• The Commission for Energy Regulation (CER) – responsible for licensing construction of new generating stations and their subsequent operation.
• EirGrid and ESB – transmission and distribution operators, respectively;
• Local planning authorities or An Bord Pleanála (The Irish Planning Authority) – responsible for consenting onshore components development.
The main steps for the offshore energy project consenting are the following:
• Foreshore license/lease (managed by DECLG) – while the nature, scale and impact of these projects can vary significantly, all require foreshore consent (i) to investigate/survey the site; (ii) to construct the development (and cabling); and (iii) to occupy the property. Currently, both the development consent and property management aspects of a foreshore lease or license are addressed simultaneously by the Minister for the Environment, Community and Local Government, when determining whether it is in the public interest to grant a foreshore lease or license;
• Permission to generate and grid connection (managed by CER) – generators with an installed capacity of 1 MW or less do not need to apply to the CER for an authorization to construct or a license to generate. Grid connection is subject to a separate administrative process involving either the transmission or the distribution system operators;
• Onshore development – where a project includes onshore components, consent for development will be required from relevant local planning authorities and/or An Bord Pleanála (The Irish Planning Authority).
There is no specific authority responsible to manage the ocean energy consenting process as a whole (“one stop shop” facility or entity). However, the new Maritime Area and Foreshore (Amendment) Bill will align the foreshore consent system with the planning system in order to streamline the EIA and AA processes for projects.
ENVIRONMENTAL IMPACT ASSESSMENT
An EIA is assessed on a case-by-case basis. In the case of a proposed development on the foreshore, DECLG formally decides as part of the foreshore consent process whether or not a project would or would not be likely to have significant effects on the environment.
DECLG undertakes a screening exercise in respect of each application to determine if an Environmental Impact Assessment (EIA) is required. Where a proposed development also requires planning consent for development onshore, the relevant planning authority (a local authority or An Bord Pleanála) as part of the planning process will decide if an EIA is required or not.
In the case of a proposed development on the foreshore, if an EIA is required the foreshore lease/license application to DECLG will have to be accompanied by an Environmental Impact Statement (EIS) in accordance with section 13A(1)(c) of the Foreshore Act, 1933.
LEGISLATION AND REGULATION
There is no specific legislation to deal solely with ocean energy. Ocean energy developments are subject to the same legislation as any other marine development.
The Irish Government has recently published the Offshore Renewable Energy Development Plan which enables cross government support and collaboration for the sector and will inform ongoing review of relevant legislation.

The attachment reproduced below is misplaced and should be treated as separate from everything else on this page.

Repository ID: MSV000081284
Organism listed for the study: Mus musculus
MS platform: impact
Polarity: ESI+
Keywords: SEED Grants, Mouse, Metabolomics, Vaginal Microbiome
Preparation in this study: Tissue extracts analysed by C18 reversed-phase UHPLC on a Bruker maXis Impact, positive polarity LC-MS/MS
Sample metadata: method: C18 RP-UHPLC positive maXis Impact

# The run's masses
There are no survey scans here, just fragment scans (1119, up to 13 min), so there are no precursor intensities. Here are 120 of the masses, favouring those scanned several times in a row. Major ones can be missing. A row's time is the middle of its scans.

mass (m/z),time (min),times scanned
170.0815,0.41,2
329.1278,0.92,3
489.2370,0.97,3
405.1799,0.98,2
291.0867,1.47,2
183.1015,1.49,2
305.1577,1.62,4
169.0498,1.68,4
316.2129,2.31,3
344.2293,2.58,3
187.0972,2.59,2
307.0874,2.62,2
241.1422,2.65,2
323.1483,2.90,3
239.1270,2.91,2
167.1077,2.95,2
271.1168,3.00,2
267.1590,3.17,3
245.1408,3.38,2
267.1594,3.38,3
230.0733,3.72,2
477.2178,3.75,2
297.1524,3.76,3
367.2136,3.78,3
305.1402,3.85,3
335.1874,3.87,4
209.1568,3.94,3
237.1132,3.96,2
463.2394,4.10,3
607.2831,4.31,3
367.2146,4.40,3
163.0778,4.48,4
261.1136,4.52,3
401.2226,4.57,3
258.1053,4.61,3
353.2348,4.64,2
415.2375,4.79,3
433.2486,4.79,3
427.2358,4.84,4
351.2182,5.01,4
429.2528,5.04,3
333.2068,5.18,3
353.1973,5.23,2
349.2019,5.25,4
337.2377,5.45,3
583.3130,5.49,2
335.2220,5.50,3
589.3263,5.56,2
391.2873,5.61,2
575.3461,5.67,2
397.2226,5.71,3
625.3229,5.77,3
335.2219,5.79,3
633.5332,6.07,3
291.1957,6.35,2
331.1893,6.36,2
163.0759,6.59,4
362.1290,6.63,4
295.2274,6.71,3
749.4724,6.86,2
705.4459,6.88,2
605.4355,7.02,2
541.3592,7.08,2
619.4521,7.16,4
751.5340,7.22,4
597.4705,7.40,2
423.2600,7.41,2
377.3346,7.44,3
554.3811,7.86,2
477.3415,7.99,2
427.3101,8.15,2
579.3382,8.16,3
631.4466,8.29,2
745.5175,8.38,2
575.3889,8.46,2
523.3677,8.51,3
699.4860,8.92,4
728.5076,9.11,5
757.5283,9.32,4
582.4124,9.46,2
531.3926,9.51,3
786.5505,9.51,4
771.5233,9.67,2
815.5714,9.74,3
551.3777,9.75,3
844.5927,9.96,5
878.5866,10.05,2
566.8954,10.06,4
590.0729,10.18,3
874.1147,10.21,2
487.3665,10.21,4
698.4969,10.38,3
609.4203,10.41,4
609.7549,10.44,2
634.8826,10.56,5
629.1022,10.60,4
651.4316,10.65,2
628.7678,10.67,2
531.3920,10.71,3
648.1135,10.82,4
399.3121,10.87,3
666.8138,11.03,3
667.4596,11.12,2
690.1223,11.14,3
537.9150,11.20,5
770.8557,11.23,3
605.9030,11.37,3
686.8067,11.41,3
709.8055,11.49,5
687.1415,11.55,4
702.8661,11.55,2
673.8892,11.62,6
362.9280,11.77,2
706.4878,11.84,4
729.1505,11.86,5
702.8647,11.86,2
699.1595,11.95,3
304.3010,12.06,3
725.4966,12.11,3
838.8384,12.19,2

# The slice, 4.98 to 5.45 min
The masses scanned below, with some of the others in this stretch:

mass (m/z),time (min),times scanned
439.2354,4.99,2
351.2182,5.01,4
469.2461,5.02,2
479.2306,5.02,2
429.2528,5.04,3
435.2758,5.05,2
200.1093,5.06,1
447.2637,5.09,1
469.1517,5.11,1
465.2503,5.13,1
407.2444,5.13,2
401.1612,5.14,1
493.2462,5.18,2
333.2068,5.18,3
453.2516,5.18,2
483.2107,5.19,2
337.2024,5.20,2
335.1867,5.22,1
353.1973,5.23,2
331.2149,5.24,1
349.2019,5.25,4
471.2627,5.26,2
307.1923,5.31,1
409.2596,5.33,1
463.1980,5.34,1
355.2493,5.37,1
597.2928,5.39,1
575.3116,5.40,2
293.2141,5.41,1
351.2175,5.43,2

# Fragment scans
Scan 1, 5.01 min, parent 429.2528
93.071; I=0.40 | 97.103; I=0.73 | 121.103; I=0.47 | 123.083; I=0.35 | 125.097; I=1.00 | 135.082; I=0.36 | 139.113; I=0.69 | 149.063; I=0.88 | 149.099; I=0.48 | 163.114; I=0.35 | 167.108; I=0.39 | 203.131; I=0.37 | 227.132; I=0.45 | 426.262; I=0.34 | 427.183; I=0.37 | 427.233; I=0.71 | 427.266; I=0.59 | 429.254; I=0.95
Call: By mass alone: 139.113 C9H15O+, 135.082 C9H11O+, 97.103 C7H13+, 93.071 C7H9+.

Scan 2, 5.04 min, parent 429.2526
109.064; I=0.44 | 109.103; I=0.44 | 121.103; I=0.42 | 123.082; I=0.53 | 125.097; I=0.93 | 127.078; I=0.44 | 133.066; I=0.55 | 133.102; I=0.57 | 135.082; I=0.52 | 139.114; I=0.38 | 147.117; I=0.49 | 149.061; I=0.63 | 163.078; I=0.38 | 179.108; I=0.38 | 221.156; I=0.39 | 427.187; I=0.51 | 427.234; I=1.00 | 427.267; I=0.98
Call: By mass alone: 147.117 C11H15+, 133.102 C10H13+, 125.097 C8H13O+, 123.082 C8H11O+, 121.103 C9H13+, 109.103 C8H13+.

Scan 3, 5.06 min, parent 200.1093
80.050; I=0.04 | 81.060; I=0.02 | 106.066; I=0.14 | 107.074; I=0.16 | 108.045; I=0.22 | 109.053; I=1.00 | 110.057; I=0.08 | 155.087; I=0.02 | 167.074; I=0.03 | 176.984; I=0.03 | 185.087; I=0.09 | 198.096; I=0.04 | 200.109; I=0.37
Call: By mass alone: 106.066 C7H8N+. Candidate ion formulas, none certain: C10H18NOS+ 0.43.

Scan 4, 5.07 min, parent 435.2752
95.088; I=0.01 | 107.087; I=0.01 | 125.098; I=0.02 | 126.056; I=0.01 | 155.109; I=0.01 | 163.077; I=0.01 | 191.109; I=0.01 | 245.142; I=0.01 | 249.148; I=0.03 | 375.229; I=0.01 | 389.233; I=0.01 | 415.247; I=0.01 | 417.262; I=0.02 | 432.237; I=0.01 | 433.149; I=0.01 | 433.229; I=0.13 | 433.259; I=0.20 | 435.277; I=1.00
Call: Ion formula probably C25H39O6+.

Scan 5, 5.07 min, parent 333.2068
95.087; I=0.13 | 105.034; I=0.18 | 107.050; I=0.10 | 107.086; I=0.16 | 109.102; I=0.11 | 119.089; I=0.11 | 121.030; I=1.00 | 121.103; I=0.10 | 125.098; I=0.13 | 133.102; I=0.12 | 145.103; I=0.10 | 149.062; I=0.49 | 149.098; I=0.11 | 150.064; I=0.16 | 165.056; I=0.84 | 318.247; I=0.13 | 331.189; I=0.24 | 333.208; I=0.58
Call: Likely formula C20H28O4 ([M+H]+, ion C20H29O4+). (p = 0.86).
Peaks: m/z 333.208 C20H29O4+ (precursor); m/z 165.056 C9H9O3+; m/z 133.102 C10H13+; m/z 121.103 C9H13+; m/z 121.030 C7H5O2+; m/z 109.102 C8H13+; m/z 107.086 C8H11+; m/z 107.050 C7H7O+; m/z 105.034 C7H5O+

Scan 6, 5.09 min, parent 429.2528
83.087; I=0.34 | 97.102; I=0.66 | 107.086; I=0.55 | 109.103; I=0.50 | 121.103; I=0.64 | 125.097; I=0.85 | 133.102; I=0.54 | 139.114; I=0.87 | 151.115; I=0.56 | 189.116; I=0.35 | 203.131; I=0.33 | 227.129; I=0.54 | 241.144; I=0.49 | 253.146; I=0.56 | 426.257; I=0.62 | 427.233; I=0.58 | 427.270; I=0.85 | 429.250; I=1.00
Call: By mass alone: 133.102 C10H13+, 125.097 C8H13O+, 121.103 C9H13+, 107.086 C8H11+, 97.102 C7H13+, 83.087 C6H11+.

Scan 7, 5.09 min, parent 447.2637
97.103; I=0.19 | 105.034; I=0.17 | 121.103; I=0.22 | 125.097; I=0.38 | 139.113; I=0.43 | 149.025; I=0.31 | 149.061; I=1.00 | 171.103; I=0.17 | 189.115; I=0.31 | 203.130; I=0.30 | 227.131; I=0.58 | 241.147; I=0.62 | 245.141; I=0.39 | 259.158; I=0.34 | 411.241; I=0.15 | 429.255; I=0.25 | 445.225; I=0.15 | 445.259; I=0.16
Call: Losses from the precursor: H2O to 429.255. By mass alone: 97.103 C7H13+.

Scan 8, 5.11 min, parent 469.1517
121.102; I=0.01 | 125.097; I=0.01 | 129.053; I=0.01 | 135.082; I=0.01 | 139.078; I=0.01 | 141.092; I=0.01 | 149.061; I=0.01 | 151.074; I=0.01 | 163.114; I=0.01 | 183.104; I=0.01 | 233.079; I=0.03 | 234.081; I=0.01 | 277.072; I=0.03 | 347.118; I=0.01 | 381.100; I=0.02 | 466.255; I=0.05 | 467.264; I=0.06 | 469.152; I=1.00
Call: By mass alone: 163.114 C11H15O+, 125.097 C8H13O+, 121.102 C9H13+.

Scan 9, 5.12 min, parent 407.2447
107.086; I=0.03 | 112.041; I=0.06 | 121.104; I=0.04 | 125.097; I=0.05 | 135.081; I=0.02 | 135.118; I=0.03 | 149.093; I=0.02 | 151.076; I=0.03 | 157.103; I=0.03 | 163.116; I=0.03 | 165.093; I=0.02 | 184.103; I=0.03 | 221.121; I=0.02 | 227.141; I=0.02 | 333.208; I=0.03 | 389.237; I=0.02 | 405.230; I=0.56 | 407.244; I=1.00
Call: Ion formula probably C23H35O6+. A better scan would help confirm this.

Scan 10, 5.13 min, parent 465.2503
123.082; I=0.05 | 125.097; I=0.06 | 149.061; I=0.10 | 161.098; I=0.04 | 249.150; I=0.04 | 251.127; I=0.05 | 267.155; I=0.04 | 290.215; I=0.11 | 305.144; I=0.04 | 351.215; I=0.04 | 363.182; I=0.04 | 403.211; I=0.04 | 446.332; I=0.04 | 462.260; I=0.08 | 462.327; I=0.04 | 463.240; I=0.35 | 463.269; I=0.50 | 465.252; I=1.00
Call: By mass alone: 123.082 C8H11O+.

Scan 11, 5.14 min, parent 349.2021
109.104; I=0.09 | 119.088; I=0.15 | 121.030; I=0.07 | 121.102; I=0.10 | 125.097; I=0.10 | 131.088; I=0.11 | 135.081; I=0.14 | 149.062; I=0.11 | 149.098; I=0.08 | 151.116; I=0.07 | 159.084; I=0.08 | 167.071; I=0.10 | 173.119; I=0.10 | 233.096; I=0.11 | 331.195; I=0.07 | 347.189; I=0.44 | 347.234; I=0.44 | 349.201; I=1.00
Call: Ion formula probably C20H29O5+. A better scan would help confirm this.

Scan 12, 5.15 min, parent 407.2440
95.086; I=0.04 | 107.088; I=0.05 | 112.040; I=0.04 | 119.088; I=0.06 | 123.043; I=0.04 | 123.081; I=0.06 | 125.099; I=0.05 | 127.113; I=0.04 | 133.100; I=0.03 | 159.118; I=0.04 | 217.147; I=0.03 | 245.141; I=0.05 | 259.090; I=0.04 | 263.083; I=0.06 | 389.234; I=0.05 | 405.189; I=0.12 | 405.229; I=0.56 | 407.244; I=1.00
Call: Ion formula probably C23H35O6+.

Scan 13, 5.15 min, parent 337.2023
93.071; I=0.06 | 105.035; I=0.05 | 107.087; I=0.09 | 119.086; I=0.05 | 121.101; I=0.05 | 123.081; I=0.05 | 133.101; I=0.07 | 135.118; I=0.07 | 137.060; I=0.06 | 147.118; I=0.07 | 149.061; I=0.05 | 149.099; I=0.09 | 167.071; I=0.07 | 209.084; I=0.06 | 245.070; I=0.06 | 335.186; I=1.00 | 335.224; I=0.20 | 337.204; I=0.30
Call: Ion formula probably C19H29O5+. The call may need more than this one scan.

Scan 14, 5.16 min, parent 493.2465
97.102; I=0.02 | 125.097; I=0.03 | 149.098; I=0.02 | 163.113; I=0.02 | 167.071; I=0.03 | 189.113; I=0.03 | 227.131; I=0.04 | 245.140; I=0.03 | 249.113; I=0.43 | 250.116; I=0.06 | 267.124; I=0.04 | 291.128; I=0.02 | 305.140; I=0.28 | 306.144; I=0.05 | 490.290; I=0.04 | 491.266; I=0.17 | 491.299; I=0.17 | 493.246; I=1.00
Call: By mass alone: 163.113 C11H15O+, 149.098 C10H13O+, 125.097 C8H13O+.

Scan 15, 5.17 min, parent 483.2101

The current Foreshore Act has been in place since 1933 and has been subject to limited updating in that time. A new Maritime Area and Foreshore (Amendment) Bill is expected to be enacted. The new Bill will aim to align the foreshore consent system with the planning system, to streamline the EIA process for projects and to provide a coherent mechanism to facilitate and manage development in maritime sea.
Two other policy initiatives are also of relevance. The Government of Ireland published ‘Harnessing our Ocean Wealth’ in 2012. This is an Integrated Marine Plan for Ireland which has the goal of delivering a thriving maritime economy, healthy ecosystems and more engagement with the sea. As part of the implementation of this policy two specific Task Forces have been created: the Enablers Task Force, which has been working on MSP at a strategic level, and the Developers Task Force.
With respect to the OREDP, a Steering Group has been created to take forward actions identified in the plan. These actions are being delivered by three working groups with particular focus on the environment, job creation and infrastructure development.
The provisions of the Public Participation Directive were applied to consent applications under the Foreshore Acts which require the preparation of an EIS by the European Communities (Foreshore) Regulations 2009 (S.I. No. 404 of 2009) and the European Union (Environmental Impact Assessment) (Foreshore) Regulations 2012 (S.I. No. 433 of 2012).
These regulations amend the Foreshore Act and apply to the consideration of foreshore consent applications subject to EIA. These regulations provide an enhanced level of public participation and information sharing on environmental matters.
GUIDANCE AND ADVICE
There are the following guidance:
• Guidance notes for pre-application consultation and investigate licenses available on the Department of the Environment, Community and Local Government (DECLG) website.
• Guidance for Authorization to Construct and License to Generate are available on the Commission for Energy regulation website.
Usually deployment in designated test centers are already pre-consented so developers do not have to submit a full application comprising all the typical consents providing certain initial conditions are met.
The Galway Bay Test Site is currently operated as a pre-consented test site where developers may test their quarter scale devices. The lease for the Galway Bay Test Site will be reviewed in 2016.
In the case of the Atlantic Marine Energy Test Site, is it anticipated that a lease will be granted to the Sustainable Energy Authority of Ireland (SEAI) and individual WEC developers will be required to apply for a license consenting authorities (currently DECLG) to use an area within the test site. It is intended that the SEAI will produce guidance for developers in this regard going forward.